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INDIANAPOLIS (AP) — The IndyCar Series is going retro.
On a day series leaders released the first images of a new generation of cars, they also explained how drivers and fans helped create the new look by bringing back some designs from past decades. The result: a sleeker design, higher-performance technology, fewer body parts and presumably safer cars.
"Hopefully we've hit a home run on the aesthetic part. We've hit a home run hopefully on the performance part of the car," IndyCar president of competition and operations Jay Frye said Monday. "The safety part of the car is well-advanced. The driver's side-impact piece that's in this car is moved forward. The radiators are moved forward, so it's also a much more robust protection piece for the side impact for the drivers."
Changes include smaller, lower wings, weight shifted to the front of the car, more downforce from underneath the car and reduced costs for teams because the kits will be used from 2018-20.
The cars will be seen publicly and tested for the first time Tuesday on Indianapolis Motor Speedway's 2.5-mile oval. A second testing session is scheduled for Wednesday. Two-time Indianapolis 500 champion Juan Pablo Montoya and Spain's Oriol Servia will drive this week.
Series officials also will hold tests Aug. 1 at Iowa, Aug. 10 at Mid-Ohio and Sept. 26 at Sebring.
But there might be almost as much interest in subtle alterations.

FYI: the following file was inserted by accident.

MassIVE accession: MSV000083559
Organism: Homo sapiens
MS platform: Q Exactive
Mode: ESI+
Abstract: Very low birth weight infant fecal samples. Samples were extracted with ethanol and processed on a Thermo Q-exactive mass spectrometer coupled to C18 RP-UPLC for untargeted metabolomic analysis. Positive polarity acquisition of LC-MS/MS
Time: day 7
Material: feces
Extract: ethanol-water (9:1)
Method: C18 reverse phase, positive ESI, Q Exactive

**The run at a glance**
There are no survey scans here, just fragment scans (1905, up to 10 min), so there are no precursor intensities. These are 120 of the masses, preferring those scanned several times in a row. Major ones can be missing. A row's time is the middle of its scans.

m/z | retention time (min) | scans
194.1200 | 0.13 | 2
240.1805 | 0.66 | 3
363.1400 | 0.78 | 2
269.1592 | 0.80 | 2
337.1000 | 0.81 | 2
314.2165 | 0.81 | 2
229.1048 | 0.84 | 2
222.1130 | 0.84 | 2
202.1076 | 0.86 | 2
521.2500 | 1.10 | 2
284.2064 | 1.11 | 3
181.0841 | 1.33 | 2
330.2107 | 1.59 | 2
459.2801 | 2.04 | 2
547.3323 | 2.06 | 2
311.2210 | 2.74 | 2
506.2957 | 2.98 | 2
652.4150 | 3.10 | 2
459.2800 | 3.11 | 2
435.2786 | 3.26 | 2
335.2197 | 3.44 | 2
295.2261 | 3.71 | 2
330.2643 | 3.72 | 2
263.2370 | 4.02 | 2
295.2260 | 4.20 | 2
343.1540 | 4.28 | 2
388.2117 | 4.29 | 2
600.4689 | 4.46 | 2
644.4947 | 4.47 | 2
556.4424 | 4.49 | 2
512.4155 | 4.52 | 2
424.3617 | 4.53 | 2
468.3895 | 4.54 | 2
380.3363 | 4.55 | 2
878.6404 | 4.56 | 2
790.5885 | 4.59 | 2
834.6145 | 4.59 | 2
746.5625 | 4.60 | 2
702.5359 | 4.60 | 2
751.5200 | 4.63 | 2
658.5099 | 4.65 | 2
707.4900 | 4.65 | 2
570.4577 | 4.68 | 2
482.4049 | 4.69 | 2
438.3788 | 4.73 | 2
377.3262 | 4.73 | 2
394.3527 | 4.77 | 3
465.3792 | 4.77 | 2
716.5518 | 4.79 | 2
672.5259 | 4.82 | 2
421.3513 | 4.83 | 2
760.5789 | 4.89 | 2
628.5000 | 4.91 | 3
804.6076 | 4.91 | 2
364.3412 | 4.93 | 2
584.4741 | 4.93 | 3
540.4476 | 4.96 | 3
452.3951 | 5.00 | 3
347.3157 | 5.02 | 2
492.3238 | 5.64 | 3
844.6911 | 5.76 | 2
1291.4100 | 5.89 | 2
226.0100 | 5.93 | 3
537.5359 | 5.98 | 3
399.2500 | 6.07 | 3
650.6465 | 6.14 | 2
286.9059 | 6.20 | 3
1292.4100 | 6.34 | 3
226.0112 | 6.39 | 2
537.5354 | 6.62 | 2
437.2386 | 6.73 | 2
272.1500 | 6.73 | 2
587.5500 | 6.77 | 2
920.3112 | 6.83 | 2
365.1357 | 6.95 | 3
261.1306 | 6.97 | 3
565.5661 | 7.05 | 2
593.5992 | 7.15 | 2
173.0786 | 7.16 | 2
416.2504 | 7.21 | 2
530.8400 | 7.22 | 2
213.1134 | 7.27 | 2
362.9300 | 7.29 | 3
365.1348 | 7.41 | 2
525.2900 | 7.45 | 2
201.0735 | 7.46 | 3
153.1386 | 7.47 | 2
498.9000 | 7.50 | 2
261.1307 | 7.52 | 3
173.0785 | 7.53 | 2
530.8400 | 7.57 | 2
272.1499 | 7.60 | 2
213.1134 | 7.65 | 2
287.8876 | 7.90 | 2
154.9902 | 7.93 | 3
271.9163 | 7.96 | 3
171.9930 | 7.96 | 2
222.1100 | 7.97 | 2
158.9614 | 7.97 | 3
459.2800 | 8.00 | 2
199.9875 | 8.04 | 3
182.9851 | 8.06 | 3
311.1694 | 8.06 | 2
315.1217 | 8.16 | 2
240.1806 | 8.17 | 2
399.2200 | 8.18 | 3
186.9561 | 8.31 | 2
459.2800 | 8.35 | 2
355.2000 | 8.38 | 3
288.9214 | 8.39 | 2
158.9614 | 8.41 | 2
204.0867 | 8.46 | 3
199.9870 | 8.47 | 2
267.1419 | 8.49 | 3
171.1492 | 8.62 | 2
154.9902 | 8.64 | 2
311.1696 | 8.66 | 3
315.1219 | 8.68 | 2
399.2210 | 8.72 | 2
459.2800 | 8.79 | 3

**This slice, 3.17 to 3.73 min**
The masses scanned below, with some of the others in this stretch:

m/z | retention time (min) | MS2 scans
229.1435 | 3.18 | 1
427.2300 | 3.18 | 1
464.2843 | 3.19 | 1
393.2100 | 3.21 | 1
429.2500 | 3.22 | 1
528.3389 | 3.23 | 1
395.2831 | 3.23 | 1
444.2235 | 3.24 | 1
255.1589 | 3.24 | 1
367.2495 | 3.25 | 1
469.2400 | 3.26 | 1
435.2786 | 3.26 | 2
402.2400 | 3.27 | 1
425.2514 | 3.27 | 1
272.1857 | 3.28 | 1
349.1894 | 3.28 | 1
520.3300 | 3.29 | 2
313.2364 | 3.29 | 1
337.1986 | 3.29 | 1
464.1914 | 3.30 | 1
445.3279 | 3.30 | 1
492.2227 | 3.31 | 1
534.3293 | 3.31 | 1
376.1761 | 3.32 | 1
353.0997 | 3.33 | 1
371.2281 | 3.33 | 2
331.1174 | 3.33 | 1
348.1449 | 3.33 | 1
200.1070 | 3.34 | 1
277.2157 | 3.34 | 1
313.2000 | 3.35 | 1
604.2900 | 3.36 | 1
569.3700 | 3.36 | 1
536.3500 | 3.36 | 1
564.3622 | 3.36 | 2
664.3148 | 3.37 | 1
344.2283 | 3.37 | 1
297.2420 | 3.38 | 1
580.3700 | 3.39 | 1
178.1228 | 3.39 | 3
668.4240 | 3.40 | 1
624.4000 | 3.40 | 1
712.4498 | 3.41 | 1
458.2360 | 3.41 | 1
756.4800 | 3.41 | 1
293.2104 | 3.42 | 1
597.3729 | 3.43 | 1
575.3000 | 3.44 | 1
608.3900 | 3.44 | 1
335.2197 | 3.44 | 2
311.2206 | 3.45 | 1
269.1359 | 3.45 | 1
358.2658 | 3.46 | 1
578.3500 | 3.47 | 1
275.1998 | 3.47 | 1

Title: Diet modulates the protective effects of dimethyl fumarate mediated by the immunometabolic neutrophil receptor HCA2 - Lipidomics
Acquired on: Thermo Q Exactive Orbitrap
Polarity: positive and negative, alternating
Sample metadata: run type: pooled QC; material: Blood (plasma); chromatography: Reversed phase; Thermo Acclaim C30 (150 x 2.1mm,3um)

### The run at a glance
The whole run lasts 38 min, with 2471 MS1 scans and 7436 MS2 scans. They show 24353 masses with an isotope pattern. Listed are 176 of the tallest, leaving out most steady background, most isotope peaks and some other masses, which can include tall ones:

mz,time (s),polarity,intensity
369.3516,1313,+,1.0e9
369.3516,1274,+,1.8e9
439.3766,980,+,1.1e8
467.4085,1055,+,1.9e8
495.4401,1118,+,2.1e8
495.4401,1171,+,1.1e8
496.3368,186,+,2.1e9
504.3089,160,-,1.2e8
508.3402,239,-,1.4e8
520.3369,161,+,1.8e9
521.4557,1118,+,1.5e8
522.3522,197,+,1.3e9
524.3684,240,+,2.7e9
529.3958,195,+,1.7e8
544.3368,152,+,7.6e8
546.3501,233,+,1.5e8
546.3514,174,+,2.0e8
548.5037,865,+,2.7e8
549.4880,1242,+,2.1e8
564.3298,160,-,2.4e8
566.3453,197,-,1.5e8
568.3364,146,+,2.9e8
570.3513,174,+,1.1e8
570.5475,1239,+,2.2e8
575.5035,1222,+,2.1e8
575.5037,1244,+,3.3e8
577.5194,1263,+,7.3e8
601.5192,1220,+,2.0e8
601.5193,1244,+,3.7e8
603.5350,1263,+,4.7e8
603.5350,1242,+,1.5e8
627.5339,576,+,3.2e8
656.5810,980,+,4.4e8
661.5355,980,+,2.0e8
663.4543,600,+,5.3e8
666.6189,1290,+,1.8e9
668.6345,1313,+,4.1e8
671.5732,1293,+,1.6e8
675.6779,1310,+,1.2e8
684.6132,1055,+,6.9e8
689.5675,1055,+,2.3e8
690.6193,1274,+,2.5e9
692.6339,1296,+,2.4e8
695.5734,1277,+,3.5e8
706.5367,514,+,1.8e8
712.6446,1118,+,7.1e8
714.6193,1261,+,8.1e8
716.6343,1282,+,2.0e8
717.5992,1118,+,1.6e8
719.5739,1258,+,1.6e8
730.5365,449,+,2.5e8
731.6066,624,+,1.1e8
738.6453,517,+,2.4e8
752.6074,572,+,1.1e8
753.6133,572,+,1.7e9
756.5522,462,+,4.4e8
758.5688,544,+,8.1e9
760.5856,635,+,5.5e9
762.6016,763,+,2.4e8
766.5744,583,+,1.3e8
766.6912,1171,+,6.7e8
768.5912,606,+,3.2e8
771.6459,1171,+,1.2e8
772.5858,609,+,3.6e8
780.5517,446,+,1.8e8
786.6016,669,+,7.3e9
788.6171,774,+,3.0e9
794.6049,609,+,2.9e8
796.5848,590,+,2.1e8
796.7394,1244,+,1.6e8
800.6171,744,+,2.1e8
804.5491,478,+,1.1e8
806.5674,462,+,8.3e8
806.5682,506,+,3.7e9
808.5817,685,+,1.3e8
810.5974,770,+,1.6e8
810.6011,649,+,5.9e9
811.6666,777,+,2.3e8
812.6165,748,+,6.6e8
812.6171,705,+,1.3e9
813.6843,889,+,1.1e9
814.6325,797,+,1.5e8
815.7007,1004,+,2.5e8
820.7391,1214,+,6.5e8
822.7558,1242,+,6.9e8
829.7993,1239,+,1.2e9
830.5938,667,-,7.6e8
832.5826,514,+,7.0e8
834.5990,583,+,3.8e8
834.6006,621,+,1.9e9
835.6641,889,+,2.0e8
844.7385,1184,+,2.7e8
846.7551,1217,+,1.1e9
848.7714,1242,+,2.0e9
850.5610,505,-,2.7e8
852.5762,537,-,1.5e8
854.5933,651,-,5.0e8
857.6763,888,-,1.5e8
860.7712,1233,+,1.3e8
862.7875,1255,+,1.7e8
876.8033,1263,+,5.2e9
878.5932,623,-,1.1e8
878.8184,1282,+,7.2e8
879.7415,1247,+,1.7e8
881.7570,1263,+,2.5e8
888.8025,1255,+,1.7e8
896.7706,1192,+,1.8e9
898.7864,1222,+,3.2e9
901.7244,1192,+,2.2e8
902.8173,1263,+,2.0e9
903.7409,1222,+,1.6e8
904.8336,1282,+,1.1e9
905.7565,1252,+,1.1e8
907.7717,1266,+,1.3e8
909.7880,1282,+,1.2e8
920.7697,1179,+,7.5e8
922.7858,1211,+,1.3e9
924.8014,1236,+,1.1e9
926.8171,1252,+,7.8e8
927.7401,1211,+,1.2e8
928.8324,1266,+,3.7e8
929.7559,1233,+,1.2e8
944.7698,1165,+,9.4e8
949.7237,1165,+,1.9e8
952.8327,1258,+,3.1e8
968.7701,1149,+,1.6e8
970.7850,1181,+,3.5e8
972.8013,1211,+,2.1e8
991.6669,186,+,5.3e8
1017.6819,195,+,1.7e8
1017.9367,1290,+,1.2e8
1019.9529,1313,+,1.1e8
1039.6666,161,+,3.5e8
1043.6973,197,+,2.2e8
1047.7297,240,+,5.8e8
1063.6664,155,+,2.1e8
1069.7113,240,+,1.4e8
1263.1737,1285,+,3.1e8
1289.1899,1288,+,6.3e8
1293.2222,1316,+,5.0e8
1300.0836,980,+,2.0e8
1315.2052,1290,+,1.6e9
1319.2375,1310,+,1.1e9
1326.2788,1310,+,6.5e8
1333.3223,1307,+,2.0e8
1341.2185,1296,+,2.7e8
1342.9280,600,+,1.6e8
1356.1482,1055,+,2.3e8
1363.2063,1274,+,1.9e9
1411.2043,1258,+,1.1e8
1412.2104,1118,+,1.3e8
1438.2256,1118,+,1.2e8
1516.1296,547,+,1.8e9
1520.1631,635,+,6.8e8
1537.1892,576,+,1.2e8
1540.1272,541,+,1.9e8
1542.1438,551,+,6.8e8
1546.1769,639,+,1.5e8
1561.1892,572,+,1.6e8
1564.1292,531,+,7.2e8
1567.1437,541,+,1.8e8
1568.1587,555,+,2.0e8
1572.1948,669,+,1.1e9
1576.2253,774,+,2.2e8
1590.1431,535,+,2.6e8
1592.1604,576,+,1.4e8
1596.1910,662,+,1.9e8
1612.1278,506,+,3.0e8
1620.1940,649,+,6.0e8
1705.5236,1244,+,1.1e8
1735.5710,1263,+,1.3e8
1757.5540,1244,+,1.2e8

The engines will be more visible to fans wandering through Gasoline Alley.
Fewer body pieces should reduce debris on and around tracks following crashes.
Series officials believe the newly-designed side-impact protection will prevent injuries like the life-threatening one Canada's James Hinchcliffe sustained when a broken suspension pierced his leg in Indy in 2015.
And engineers are still working on a wind screen that could help protect drivers.
"The cars have been built and designed around having some sort of application like that, so at some point between now and the end of the year we'll test something," Frye said, referring to the wind screen. "When we get it on, we want to make sure we've got it right, and we want to make sure it's ready to go. At that point, then we'll decide is it an '18, '19, or are we going to use it in the future."
Manufacturers also will be able to conduct tests before teams receive the kits — one for superspeedway ovals, the other for all other race courses — in November.
Teams are scheduled to begin testing in January.
The new kits also could have another effect: generating interest from another engine manufacturer to compete with Honda and Chevrolet.
"I'm not sure if we're close. I would say we're closer," Frye said. "There were some hurdles that we had, and hopefully we've removed the hurdles, so there seems to be more enthusiasm about the direction, and they see our five-year plan, they see where we're going. That doesn't mean they're coming. It's just, maybe, there's now an opportunity that they could come."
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